Research scholars and students of TISS respond to Montek Singh Ahluwalia's comments on higher education in India.
The Central Educational Institutions (CEI) Amendment Bill, 2010 was introduced in Rajyasabha on 6th August, 2010 with the objective of amending the CEI Act, 2006. The CEI Act, 2006 had provided for 27% reservation for OBCs in admission in Central Education Institutions along with a mandated seat increase of 54% over a maximum period of three years from the academic session commencing from the calendar year, 2007. However, the question that needs to be asked in the first place, is that why could not the mandatory reservation and 54% seat increase be implemented even after three years the CEI Act was passed?
‘They say cut back; we say fight back’: this was the slogan echoing all over United Kingdom for the last three months, where the right-wing Conservative-Liberal Democrat coalition government hiked the home tuition fees for undergraduate students from £3000 to around £9000. This rise was the result of funding cuts imposed over different sectors, including education, in compensation for the 'recession disasters' happened to the country's economy.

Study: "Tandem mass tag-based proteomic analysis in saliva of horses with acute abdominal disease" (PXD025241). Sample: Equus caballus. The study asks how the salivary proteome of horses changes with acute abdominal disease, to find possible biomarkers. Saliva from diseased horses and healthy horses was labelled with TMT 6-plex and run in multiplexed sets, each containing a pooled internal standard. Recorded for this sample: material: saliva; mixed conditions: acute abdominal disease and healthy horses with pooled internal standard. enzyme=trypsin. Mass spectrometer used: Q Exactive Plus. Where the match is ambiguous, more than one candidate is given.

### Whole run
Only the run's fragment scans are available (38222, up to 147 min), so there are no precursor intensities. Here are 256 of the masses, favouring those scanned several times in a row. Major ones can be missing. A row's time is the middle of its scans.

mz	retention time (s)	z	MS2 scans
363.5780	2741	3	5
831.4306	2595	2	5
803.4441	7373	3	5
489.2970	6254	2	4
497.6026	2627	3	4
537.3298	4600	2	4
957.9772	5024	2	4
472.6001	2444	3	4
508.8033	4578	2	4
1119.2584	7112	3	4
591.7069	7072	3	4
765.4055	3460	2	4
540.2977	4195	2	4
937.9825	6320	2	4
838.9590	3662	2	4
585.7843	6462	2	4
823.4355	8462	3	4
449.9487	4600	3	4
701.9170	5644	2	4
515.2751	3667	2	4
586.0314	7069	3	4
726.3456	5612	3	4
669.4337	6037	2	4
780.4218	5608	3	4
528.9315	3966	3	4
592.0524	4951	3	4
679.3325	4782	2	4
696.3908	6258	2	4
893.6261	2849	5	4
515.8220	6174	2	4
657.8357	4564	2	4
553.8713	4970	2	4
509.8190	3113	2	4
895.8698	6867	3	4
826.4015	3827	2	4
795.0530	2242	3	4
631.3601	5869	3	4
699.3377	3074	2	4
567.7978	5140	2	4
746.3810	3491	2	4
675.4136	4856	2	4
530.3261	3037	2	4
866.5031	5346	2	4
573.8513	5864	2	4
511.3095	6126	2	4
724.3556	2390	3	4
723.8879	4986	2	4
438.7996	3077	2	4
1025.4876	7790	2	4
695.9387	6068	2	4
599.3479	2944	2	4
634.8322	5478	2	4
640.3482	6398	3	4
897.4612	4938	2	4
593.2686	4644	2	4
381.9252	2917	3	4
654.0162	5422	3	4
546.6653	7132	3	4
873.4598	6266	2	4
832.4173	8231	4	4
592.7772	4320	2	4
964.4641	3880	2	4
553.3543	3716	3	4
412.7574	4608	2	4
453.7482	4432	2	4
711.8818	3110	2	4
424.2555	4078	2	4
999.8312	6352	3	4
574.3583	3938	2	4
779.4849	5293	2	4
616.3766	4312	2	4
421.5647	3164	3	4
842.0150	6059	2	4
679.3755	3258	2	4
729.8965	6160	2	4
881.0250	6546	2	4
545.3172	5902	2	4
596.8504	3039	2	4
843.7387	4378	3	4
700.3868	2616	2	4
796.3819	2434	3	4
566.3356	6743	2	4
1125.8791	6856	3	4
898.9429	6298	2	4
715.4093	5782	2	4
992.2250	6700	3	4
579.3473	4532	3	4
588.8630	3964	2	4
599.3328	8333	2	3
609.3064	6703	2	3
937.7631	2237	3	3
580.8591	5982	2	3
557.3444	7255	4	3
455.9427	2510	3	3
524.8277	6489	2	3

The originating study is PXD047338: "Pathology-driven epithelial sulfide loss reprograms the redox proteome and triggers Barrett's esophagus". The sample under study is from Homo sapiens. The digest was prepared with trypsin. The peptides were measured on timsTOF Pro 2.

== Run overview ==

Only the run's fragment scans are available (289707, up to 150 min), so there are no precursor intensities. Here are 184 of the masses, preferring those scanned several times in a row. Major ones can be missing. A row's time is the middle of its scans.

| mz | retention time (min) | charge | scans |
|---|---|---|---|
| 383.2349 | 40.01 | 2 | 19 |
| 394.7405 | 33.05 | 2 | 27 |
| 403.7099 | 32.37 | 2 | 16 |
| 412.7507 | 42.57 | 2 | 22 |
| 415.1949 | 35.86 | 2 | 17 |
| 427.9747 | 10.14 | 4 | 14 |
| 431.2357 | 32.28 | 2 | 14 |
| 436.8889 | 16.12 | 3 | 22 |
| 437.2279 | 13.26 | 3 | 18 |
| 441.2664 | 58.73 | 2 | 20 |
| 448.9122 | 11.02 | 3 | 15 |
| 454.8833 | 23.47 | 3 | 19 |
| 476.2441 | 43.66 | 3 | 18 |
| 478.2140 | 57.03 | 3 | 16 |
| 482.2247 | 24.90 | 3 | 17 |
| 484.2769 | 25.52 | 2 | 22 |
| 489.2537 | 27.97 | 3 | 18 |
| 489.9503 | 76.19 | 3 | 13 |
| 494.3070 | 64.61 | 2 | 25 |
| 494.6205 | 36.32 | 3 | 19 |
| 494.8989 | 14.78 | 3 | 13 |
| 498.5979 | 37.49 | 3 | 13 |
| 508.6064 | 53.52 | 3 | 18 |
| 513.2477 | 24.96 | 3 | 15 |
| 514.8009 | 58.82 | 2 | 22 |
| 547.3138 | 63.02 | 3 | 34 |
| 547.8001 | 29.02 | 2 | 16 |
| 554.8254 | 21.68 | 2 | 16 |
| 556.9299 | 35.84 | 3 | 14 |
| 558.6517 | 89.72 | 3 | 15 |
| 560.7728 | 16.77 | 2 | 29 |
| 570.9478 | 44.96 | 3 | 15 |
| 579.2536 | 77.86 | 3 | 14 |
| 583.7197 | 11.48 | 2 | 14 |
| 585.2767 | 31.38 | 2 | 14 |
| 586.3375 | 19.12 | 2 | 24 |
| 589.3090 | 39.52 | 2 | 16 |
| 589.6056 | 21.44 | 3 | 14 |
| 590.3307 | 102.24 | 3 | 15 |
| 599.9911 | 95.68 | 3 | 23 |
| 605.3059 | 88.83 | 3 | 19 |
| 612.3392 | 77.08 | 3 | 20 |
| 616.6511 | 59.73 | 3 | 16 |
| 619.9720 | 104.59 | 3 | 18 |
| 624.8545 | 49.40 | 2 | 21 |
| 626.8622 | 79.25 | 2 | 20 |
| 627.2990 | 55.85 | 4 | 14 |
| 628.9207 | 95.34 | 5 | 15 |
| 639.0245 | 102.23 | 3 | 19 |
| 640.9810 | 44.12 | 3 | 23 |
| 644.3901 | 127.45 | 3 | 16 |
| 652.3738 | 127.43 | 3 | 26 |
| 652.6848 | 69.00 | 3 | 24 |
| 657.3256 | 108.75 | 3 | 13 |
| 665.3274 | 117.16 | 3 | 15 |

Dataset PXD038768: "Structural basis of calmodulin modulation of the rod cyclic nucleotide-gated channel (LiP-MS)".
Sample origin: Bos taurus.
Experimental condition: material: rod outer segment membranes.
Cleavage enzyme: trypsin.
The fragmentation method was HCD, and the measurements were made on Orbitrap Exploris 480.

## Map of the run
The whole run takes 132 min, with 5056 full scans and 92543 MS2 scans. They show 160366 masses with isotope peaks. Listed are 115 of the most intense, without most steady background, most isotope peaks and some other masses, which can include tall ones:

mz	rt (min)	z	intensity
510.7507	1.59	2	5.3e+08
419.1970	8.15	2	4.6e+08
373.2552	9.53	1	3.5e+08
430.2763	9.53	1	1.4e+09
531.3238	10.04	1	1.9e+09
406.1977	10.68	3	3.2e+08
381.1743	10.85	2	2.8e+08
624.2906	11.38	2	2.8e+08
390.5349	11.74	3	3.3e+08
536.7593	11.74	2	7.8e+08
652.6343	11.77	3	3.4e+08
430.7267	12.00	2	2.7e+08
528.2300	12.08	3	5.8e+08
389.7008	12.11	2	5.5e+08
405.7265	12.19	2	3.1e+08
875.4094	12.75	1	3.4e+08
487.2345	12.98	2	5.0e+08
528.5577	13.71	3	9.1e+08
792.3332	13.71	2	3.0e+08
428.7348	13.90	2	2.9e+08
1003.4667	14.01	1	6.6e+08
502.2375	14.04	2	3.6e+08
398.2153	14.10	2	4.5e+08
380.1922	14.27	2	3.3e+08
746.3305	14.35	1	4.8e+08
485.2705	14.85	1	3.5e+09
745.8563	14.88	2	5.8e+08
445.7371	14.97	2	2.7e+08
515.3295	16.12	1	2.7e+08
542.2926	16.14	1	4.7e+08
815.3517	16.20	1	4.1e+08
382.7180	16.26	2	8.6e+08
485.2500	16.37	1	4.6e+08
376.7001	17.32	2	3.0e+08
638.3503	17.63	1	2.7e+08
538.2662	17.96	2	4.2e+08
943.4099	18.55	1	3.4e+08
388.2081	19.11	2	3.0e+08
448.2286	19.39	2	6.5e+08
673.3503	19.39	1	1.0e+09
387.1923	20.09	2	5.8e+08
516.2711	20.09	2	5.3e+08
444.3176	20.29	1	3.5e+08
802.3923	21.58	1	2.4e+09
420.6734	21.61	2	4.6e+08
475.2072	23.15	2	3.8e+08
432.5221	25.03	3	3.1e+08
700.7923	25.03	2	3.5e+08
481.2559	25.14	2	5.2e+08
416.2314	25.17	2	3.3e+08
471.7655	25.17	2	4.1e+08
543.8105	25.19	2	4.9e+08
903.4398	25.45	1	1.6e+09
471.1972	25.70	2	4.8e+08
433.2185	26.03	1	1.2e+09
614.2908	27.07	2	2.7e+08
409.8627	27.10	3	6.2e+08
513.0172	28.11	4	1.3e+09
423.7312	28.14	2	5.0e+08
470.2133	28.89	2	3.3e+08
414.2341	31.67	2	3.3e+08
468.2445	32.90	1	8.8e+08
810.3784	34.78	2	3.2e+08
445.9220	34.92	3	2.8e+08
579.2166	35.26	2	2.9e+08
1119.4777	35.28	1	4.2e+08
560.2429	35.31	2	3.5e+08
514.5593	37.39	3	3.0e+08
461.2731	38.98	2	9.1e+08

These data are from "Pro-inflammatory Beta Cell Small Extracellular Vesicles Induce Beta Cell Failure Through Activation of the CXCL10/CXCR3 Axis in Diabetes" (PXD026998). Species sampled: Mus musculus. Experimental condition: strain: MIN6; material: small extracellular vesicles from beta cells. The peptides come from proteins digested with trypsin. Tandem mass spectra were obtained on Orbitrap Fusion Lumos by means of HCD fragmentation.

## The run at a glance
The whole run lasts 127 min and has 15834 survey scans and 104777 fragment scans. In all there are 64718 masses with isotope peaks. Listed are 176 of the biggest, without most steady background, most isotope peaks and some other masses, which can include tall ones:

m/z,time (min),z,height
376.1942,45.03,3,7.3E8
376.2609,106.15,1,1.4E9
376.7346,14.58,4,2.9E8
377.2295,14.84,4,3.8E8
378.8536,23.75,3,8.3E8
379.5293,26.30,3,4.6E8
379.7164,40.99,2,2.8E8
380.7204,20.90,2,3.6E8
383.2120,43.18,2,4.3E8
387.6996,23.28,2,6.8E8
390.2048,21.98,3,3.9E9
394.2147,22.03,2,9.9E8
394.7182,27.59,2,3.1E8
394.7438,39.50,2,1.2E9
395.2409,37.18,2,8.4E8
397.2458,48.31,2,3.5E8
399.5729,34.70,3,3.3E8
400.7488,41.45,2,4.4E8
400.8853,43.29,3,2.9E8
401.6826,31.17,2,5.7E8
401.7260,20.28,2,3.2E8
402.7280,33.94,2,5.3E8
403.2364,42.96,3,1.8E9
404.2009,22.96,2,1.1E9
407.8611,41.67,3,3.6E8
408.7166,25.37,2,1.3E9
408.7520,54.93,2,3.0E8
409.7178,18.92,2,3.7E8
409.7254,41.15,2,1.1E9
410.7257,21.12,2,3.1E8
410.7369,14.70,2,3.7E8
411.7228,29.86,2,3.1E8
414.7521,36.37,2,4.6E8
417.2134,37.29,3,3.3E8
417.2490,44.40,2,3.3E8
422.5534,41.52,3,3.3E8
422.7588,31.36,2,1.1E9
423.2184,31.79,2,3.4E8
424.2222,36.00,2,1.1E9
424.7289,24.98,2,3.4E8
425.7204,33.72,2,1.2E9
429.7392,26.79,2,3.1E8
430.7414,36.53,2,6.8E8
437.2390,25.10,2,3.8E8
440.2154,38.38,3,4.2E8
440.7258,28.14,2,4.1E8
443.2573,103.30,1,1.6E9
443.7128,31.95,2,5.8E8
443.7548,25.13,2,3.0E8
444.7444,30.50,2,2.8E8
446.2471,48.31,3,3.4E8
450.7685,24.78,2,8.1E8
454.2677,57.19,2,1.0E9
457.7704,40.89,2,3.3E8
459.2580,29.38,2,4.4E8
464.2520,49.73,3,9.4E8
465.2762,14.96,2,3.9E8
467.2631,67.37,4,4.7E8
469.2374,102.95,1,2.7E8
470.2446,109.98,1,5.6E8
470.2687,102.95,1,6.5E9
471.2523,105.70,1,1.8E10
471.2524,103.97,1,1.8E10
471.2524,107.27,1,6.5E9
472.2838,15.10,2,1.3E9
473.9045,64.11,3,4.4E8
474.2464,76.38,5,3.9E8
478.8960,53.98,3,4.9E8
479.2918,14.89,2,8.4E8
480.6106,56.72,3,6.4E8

The Foreign Educational Institutions (Regulation of Entry and Operations) Bill has been tabled in the Parliament. The new bill allows for setting up of off-shore campuses for educational institutions, which would be given complete freedom to determine fee structure and admission criteria. The Bill draws from policy prescriptions that were enunciated in a Commerce Ministry consultation note in the first UPA government in 2005, and the rationale underlying the bill reflects the government’s continued subscription to the neoliberal ideology. The emphasis in the Bill pertains toward rampant commercialization of the higher education sector, a process which could have far reaching and unhealthy consequences for the sector. This note highlights the problems with the Bill and why it is needed to oppose its introduction in Parliament.
We need to open colleges, not close them.
Courtesy: The Tribune
Allowing foreign institutions to set up shop in India is not the only road to the internationalisation of Indian higher education. Philip Altbach writes a cautionary piece on foreign providers setting up units for higher education in India, in The Hindu